Authority:  Overall popularity of a site through mostly inbound links.  Especially related to nuances of the PageRank distribution, as well as other possible subtle signals like those on social media.

Relevance:   Factors that relate links, content, and sites to particular search queries.  Especially related to off-page word usage nuances of the Hilltop algorithm.

Quality:   Factors that determine a site is of adequate quality.  Especially related to off-page scoring of resources and experts, such as may be done with the Panda algorithm.

Circumstantial:  A variety of scenarios cause Google return different results.  These situations are factors to plan for on certain search queries, rather than attributes you can directly manipulate.

Patterns:  It's been made clear via patent and direct statement that Google's webspam team uses some patterns of unnatural activity to dish out devaluations.

Schemes:   Beyond unnatural patterns, Google may single out certain link schemes and penalizes them in severe circumstances where reducing/removing their value may not be enough.

Intervention:  Describes a limited set of situations where a human may interfere with Google's automatically generated results.

Between all of these filters, the goal is was not to have the largest list of ranking factors (although including both facts and myths has done so).

I've intentionally left off a few wackier factors (like bookmarks being given some unique treatment, or every possible third-party backlink metric like MozRank and Majestic).

Looking at Matt Cutt's quote from earlier about "up to 50 factors of factors", it becomes pretty easy to understand some stumbling points.  Reaching 500+ factors in this way would not have been difficult.   Algorithms are complex and nearly every line of code inside of a function could be treated as a signal.  It's obviously unreasonable to itemize them all without such a resource growing boring, repetitive, and obvious.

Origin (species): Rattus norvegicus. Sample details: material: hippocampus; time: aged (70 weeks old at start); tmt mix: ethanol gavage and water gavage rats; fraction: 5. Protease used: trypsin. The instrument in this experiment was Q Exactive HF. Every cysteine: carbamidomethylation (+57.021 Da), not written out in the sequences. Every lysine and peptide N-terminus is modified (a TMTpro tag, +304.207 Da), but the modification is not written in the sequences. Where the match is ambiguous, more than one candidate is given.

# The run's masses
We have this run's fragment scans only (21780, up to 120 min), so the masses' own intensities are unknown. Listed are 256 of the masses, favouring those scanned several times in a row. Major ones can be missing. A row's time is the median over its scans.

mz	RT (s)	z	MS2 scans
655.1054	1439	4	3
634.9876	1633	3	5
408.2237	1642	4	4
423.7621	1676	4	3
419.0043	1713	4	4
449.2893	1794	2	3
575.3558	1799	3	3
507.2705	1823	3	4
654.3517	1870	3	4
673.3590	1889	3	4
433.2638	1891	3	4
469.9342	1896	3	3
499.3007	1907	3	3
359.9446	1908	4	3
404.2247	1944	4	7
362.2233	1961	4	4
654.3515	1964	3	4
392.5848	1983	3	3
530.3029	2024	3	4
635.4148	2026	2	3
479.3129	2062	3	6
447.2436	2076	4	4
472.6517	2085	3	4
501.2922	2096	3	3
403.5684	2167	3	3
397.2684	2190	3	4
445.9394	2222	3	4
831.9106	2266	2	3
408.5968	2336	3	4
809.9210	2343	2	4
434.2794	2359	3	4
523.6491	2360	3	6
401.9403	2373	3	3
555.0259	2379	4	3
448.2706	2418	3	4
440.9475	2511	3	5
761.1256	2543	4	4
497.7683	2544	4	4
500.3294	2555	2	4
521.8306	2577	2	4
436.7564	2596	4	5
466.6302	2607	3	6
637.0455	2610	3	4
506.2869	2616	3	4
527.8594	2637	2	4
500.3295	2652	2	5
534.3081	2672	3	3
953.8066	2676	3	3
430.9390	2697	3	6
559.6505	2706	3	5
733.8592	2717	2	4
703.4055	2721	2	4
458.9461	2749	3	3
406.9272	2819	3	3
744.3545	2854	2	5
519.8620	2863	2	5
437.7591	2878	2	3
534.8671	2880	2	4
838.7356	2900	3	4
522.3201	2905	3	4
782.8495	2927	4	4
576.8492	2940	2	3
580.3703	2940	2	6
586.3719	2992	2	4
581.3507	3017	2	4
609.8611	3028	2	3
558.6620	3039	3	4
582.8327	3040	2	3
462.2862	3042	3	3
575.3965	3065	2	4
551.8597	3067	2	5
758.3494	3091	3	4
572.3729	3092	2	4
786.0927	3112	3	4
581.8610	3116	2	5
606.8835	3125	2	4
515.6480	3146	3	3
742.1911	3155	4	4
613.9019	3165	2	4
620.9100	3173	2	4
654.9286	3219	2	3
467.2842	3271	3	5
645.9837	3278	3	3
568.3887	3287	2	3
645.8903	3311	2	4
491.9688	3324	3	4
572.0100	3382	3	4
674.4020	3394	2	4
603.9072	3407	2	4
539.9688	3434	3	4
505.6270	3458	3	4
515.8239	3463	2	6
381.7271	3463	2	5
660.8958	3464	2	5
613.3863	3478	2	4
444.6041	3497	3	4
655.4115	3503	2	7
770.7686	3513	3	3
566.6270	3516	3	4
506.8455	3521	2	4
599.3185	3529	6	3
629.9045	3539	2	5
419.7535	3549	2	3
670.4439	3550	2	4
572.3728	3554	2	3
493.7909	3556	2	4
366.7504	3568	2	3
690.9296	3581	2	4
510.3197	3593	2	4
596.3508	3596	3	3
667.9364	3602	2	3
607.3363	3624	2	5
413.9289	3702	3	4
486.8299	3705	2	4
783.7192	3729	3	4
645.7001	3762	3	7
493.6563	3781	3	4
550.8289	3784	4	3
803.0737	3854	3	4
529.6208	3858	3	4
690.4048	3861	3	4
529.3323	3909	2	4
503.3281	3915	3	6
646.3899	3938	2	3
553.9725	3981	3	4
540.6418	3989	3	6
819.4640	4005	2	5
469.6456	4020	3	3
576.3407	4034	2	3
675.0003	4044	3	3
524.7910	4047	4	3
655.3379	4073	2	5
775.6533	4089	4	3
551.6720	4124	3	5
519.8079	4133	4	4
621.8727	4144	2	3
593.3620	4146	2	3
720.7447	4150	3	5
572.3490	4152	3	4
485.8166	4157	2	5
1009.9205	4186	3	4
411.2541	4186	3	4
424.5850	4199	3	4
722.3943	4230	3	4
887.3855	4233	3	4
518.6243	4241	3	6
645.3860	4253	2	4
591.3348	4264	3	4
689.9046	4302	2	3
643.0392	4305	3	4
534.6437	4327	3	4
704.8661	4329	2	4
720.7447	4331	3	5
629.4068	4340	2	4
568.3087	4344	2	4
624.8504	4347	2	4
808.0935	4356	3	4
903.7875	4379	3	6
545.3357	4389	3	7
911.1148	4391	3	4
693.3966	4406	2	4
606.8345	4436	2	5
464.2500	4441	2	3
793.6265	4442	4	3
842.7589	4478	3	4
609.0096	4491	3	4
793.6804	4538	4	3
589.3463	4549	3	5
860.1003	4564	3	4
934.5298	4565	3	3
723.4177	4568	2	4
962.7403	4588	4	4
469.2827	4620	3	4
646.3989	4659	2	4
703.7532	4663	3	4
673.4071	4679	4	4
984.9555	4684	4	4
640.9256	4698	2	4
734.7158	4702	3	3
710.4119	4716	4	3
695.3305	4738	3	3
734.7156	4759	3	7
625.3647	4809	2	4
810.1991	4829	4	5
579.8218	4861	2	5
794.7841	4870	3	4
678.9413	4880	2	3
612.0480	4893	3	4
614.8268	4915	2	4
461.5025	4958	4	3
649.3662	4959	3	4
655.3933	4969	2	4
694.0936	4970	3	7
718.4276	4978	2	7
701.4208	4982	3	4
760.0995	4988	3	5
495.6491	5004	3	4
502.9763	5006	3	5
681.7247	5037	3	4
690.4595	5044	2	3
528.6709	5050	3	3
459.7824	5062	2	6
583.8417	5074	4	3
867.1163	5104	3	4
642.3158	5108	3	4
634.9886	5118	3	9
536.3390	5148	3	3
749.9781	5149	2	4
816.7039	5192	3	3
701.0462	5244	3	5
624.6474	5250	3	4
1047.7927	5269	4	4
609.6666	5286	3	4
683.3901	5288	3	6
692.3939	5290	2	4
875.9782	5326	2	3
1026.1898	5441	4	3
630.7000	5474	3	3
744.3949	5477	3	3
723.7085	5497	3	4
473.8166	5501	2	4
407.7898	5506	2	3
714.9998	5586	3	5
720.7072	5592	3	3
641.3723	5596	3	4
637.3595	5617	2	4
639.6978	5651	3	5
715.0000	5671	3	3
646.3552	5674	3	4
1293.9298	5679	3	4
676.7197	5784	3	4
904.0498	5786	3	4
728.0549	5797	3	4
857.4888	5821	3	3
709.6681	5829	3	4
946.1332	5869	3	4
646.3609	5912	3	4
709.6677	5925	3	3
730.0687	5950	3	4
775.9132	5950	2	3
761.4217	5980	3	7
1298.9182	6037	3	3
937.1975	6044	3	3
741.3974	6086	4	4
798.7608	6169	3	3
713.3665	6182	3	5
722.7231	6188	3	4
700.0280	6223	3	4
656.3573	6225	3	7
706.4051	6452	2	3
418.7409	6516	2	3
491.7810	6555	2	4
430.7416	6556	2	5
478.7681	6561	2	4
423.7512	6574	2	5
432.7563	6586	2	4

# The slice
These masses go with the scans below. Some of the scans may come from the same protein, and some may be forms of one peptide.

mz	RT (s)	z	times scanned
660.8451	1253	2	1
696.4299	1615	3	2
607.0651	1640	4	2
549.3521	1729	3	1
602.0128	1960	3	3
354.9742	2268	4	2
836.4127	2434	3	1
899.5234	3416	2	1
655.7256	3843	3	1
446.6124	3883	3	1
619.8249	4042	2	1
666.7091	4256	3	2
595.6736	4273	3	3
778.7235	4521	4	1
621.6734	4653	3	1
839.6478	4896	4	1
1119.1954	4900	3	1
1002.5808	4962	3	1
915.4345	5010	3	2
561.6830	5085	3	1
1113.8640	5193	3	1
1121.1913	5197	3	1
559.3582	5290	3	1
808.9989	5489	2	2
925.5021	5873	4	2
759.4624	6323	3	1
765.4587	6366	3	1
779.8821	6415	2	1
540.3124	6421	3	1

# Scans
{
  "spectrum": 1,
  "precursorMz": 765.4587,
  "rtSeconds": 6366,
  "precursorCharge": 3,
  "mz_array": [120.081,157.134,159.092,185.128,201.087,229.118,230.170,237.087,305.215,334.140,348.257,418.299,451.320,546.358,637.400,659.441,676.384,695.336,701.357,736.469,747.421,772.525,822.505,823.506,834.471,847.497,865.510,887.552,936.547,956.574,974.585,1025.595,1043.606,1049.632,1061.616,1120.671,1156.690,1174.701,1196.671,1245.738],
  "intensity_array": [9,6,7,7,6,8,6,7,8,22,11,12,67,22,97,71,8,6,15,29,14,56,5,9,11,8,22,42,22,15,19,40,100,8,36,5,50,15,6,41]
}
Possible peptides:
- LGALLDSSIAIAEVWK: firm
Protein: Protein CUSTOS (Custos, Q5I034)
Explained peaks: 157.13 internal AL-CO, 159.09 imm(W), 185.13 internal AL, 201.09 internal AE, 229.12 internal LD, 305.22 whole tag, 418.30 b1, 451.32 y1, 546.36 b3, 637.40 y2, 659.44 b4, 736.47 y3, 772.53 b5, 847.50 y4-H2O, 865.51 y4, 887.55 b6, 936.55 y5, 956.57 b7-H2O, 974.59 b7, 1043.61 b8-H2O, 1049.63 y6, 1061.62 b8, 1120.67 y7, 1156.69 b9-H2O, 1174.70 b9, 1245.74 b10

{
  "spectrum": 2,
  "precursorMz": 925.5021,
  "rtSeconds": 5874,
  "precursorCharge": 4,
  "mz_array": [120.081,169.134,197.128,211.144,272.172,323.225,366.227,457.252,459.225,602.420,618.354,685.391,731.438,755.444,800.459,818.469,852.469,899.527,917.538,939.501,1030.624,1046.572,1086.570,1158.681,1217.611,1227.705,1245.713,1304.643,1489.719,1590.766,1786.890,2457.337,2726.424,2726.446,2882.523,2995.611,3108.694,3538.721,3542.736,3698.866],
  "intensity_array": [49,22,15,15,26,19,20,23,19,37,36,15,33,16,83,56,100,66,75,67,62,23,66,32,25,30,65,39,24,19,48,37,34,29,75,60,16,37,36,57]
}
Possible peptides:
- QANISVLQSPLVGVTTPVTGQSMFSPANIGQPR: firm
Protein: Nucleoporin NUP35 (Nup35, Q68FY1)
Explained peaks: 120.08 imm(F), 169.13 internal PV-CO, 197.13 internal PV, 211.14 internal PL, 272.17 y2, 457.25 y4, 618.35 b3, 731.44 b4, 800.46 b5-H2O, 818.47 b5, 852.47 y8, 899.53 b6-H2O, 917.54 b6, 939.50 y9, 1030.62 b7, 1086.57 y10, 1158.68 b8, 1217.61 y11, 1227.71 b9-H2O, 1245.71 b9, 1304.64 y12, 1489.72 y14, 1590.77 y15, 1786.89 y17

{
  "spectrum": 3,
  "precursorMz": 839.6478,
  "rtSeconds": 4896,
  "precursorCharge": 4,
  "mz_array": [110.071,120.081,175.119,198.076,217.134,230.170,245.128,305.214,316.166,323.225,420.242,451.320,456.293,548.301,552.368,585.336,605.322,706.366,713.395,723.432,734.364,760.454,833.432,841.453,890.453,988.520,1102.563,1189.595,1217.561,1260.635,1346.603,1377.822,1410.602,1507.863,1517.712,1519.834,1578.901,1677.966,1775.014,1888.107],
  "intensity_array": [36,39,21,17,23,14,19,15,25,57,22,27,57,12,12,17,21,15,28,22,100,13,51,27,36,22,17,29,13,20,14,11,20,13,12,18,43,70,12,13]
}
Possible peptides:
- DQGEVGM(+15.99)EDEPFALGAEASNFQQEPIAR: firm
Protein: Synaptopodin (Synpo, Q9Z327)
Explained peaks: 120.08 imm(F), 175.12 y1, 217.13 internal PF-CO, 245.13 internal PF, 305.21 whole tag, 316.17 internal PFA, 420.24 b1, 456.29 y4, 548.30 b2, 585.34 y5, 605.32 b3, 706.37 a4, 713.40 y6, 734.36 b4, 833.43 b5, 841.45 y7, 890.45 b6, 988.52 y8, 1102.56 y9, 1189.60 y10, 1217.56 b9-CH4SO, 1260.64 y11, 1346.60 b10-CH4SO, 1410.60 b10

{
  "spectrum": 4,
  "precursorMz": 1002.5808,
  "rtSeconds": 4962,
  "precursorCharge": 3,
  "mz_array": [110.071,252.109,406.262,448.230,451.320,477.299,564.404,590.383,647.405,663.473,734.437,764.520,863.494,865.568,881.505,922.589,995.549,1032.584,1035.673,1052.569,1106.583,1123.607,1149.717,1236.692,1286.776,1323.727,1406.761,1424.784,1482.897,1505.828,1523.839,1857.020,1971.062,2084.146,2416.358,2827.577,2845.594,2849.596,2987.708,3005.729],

On the flip-side, a lot of lists aren't granular enough.  Most mention "PageRank" as a factor.  But then, they list factors that are actually functions of the PageRank algorithm, such as the authority of sites that link to them, number of inbound links, and the dilution of outbound link authority, and so on.  In cases where we look at one of Google's full, named algorithms, it's impossible to sum up functionality briefly.

Final Thoughts

I hope that our ranking factors resource helps a lot of people.

I hope it helps dispels some myths and prevents a lot of damage happening to good businesses.

To close with one last thought, as this resource is sure to be seen by a lot of other smart people, I'd like to put a call to contributors.  A happy side-effect of this approach is that it made clear how many factors are still in a state of "citation needed".

Simple scientific studies are still possible on a huge number of topics here that are lacking.  I intend to spend a lot of our time in the future developing more worthy sources for this document that aim to prove concepts true or false.

I'll continue to welcome any further sources or new sources that could fit this list.